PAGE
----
Starting in his first year as mayor, 2002, Mayor Michael Bloomberg has sought to discourage smoking by New Yorkers. His efforts were opposed by many smokers, bars and cigarette vendors, and the city was derided by Human Events as "Nanny NYC." But the mayor's efforts have paid off well. One-fifth of NYC smokers have quit smoking since 2002, a higher quit rate than in the nation. The Mayor crowed about this in his third annual public health report, noting that NYC had already reached its 2008 targets for lowering smoking and increasing colonoscopy screening -- two years ahead of schedule. Unlike his predecessor Rudy Giuliani, who avoided drawing attention to his failures, the mayor also admitted that he had failed to lower drug deaths and raise the number of breast-cancer screenings.
The mayor's appetite for health activism was exceeded by the City Council when it voted earlier this year to ban metal baseball bats from schools. The mayor vetoed the bill and the City Council overrode the veto. However, the mayor is pressing to help the great majority of city smokers who have tried to quit but have failed. The facts are in a new report, "Who's Still Smoking", which is based on the Community Health Survey, an ongoing telephone poll of New Yorkers. NYC is campaigning for better health by learning more about who is trying to quit and who is succeeding. The new report identifies emotional distress and binge drinking as obstacles to quitting. More surprising, it finds that fewer than one-fifth of NYC smokers are using nicotine-replacement therapies (such as patches and gum) to help quit, despite evidence that these therapies double the probability that a smoker will quit successfully.
Many Americans are increasingly dissatisfied with the high cost of medical care - yet smokers put their health at risk while spending $2,500 a year on cigarettes if they smoke one pack per day. Studies show that the United States spends by far the highest proportion of its gross product on health care but its residents have a lower life expectancy than other large developed countries like the UK, Canada, France, Germany, Japan and Sweden. Within the United States, how much Americans spend on health care per capita seems to have little connection with their longevity. A study by Christopher Murray and others on mortality disparities among "Eight Americas" in Public Library of Science - Medicine (Sept. 12, 2006) concludes that life expectancy is explained primarily by chronic illnesses (for example, heart disease and cancer) and injuries from alcohol-related traffic accidents in the 15-59 age group - and not by the relative mortality of infants or elderly people, incomes, violence or lack of health insurance.
Despite its high spending on health care, New York State ranks a surprisingly poor 19th out of 51 with an average life expectancy of 77.7 years. Hawaii has the highest life expectancy at 80 years, whereas Washington, D.C. residents have a life expectancy of only 72 years, a gap of eight years.
The size of the gap is even larger at the county level. Asian-American women in Bergen County, N.J. live the longest with an average life expectancy of 91 years. Native Americans in several rural counties in South Dakota have a life expectancy of under 67 years, a difference of 36 years.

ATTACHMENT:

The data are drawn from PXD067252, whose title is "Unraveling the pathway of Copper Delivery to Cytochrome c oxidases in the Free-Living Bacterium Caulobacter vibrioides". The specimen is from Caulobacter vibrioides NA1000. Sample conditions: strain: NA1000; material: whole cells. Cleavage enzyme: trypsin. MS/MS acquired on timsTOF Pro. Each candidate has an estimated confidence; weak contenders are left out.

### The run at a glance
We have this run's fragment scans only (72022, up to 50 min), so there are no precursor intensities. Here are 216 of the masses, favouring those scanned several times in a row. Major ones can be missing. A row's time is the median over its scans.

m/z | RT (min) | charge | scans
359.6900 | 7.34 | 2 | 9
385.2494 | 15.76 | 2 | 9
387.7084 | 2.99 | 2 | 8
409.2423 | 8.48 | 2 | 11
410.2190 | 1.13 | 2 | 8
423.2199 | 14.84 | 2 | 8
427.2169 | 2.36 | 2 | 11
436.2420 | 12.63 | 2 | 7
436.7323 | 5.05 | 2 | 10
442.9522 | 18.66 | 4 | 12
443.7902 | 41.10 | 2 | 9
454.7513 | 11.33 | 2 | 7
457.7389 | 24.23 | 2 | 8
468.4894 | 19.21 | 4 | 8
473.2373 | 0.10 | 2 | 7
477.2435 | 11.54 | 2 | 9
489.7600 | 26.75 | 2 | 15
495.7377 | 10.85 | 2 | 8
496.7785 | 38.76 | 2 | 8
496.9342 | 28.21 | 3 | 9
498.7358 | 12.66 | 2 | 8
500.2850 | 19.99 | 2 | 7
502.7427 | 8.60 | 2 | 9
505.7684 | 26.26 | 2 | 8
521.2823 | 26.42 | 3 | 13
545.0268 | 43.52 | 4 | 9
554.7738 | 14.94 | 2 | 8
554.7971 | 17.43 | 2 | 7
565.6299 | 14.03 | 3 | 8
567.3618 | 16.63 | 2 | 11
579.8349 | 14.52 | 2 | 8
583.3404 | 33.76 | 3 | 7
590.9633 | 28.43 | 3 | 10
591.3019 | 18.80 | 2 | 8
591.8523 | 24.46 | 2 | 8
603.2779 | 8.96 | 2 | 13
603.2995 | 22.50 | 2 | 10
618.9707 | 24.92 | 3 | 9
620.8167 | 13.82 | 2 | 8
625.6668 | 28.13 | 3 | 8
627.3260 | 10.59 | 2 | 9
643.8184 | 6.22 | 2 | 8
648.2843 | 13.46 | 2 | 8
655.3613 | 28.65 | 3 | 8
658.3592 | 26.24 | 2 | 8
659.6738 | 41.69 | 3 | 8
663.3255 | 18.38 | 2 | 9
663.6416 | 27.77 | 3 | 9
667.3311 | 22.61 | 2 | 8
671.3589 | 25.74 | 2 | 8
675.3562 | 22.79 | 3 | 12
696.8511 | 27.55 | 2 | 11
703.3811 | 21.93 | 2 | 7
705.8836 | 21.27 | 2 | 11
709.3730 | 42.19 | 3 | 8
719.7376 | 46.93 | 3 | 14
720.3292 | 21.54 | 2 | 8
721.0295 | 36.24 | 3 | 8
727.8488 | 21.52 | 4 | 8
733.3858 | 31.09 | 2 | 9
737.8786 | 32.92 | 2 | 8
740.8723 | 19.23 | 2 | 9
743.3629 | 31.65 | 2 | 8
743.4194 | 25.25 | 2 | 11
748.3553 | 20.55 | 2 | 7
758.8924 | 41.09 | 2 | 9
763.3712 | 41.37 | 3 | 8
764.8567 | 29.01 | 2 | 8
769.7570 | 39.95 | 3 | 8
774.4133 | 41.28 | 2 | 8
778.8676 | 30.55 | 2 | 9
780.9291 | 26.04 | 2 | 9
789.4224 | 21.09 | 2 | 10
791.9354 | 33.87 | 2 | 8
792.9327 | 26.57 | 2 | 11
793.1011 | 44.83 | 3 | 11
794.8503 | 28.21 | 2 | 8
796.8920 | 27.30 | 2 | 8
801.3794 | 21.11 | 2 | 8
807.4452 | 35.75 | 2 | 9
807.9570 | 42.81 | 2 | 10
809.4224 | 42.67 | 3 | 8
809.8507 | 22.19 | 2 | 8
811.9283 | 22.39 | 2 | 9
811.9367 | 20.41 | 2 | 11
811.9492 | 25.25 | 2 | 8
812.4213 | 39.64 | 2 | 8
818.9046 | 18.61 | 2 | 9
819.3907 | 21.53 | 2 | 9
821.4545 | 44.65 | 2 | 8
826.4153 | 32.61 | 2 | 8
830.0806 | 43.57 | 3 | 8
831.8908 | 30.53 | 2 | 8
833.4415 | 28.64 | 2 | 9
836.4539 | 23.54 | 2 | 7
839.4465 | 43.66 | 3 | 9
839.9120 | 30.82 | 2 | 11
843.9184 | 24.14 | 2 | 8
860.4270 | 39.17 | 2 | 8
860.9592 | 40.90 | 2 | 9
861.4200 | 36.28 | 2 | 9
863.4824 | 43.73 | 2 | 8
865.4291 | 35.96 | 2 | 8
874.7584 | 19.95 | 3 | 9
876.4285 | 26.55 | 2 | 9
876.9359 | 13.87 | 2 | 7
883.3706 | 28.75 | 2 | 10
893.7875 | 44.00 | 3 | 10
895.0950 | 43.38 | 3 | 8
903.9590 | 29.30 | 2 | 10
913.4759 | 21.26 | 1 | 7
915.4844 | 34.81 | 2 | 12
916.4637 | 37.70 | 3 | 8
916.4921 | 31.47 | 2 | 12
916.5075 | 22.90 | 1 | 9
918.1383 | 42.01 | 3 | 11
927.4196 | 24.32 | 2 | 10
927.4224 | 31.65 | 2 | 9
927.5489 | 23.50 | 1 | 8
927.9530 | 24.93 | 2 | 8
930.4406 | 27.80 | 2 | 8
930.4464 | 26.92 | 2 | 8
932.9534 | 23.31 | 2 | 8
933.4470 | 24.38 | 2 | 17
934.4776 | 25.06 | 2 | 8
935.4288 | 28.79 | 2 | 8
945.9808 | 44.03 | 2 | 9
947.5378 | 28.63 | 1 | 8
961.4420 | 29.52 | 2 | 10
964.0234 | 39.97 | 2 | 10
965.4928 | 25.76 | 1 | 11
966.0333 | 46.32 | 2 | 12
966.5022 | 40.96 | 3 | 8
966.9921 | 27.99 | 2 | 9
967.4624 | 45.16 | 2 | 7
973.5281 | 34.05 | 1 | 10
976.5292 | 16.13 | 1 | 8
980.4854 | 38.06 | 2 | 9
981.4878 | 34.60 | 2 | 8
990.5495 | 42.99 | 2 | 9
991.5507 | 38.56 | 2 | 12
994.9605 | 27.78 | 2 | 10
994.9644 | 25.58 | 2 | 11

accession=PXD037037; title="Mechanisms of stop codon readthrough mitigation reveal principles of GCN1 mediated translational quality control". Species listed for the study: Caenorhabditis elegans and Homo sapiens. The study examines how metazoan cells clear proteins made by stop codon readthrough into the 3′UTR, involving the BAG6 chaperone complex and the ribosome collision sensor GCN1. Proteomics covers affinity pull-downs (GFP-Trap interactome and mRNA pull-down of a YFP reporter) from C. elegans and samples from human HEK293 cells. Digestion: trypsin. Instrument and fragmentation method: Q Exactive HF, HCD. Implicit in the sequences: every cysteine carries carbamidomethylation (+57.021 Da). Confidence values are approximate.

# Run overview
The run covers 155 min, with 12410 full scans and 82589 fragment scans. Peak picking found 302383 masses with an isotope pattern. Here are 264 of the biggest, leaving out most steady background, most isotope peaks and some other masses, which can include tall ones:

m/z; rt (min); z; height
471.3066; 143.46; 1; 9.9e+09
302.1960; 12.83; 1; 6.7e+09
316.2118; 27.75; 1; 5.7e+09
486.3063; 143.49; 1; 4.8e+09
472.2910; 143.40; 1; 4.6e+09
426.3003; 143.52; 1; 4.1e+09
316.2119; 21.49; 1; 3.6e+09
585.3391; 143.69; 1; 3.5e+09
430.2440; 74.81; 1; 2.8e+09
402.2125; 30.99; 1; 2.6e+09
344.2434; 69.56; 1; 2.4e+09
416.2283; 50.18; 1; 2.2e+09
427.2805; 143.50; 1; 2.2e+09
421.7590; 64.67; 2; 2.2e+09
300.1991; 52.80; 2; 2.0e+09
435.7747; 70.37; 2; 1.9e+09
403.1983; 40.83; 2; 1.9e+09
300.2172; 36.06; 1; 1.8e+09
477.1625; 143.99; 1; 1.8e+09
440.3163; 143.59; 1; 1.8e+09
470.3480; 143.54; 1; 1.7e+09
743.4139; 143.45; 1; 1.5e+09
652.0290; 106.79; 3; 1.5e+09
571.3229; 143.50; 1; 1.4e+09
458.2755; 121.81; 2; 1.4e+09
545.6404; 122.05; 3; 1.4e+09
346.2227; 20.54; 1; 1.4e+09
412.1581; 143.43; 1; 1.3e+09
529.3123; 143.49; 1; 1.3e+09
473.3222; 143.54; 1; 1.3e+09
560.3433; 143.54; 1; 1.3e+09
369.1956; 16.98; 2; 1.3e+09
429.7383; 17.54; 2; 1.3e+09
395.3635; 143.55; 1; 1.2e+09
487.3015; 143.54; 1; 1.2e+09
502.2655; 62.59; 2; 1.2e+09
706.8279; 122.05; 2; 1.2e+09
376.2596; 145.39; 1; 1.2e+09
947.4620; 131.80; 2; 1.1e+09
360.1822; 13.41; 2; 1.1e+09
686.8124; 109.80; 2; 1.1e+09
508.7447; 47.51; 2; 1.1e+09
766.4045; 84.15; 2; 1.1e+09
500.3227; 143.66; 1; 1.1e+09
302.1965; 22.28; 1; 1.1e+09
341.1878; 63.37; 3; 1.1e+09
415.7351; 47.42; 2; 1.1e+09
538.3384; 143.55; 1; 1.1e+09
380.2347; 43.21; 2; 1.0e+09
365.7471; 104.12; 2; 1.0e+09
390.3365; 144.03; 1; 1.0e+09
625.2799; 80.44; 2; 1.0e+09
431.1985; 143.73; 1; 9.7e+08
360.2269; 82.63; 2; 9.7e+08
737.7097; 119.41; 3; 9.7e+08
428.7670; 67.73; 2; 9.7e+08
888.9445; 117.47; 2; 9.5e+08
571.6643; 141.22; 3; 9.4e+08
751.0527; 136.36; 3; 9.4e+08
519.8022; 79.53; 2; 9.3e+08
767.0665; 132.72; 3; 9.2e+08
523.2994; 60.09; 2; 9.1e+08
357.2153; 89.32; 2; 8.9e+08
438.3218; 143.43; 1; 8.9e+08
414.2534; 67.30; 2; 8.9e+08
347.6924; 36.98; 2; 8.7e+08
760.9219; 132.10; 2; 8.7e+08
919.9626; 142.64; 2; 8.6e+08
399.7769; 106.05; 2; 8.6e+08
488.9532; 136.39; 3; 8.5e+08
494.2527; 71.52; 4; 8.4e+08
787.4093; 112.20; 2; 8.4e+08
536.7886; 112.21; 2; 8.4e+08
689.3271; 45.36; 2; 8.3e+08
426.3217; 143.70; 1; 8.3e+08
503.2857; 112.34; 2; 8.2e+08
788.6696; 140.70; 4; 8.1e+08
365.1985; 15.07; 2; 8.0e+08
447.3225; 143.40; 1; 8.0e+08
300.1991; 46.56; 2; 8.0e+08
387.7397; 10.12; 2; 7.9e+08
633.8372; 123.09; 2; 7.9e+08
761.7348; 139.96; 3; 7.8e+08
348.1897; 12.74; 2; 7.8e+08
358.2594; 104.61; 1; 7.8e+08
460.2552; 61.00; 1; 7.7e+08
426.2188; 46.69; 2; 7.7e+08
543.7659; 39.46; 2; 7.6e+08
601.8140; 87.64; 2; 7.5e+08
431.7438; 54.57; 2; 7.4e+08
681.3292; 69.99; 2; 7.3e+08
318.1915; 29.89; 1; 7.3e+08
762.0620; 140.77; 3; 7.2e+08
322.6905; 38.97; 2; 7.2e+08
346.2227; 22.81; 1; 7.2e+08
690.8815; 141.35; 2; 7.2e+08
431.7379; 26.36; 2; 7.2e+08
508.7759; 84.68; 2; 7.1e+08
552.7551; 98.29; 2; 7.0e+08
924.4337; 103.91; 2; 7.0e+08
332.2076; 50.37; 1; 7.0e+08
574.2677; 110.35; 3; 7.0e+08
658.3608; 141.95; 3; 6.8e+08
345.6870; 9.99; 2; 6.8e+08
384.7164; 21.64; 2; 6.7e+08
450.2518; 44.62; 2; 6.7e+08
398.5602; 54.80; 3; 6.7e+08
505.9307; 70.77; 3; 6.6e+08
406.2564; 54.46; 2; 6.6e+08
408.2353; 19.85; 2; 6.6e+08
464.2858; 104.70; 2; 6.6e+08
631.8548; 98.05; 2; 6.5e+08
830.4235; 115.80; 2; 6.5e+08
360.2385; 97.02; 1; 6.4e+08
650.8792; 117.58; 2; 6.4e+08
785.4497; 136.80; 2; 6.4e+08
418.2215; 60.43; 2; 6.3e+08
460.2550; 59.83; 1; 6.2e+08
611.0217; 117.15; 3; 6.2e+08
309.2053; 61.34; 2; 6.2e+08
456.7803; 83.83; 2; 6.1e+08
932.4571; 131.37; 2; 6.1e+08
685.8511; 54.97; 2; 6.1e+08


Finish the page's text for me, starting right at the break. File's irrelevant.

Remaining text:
These and other statistics point to the cost-effectiveness of public-health spending, the Nanny NYC derision notwithstanding. To support preemptive public-health activism against chronic illnesses worsened by smoking and poor nutrition, and against traffic accidents, NYC's Department of Health and Mental Hygiene, headed by Commissioner Thomas R. Frieden:
- publishes comparative data on health status in NYC's community boards,
- urges colonoscopy screenings,
- has alerted residents to the 75 percent increase in diabetes since 1990, and how to prevent it,
- has researched safety factors for bicyclists,
- has prohibited smoking in restaurants,
- in a battle for better nutrition, proposes that all restaurants cut down on use of trans fats,
- proposes that 2,000 (about 10 percent) of NYC's restaurants with standardized menu items list nutritional information, and
- is drawing attention to the fact that one million adult NYC residents do not have health insurance, even though 700,000 of them have jobs.
NYC men smoke more than women (20 percent versus 15 percent), but men and women quit at similar rates. Black and Hispanic smokers are more likely than whites to try quitting, but are significantly less likely to succeed. More low-income smokers tried to quit in 2006 than high-income smokers (68 percent versus 60 percent), but fewer succeeded. New Yorkers without a high school education were more likely to try to quit than those who have a college degree (70 percent versus 62 percent), but fewer succeeded (14 percent versus 20 percent).
Quitting rates vary by borough. Staten Island's smoking rate has been stuck since 2002, while the citywide rate dropped by 20 percent, whereas rates in the Bronx, Manhattan and Queens have all declined more than 20 percent. So NYC's Health Department is declaring the public health equivalent of a war on smoking in Staten Island, giving away nicotine replacements at the Staten Island ferry's Whitehall terminal Tuesdays-Thursdays, 3-6 p.m. from August 21 through September 20.
Every New Yorker should look at NYC's surveys and alerts and should sign up for email alerts regarding health issues and emergencies. Non-New Yorkers should look at this survey as a model for what their community might do.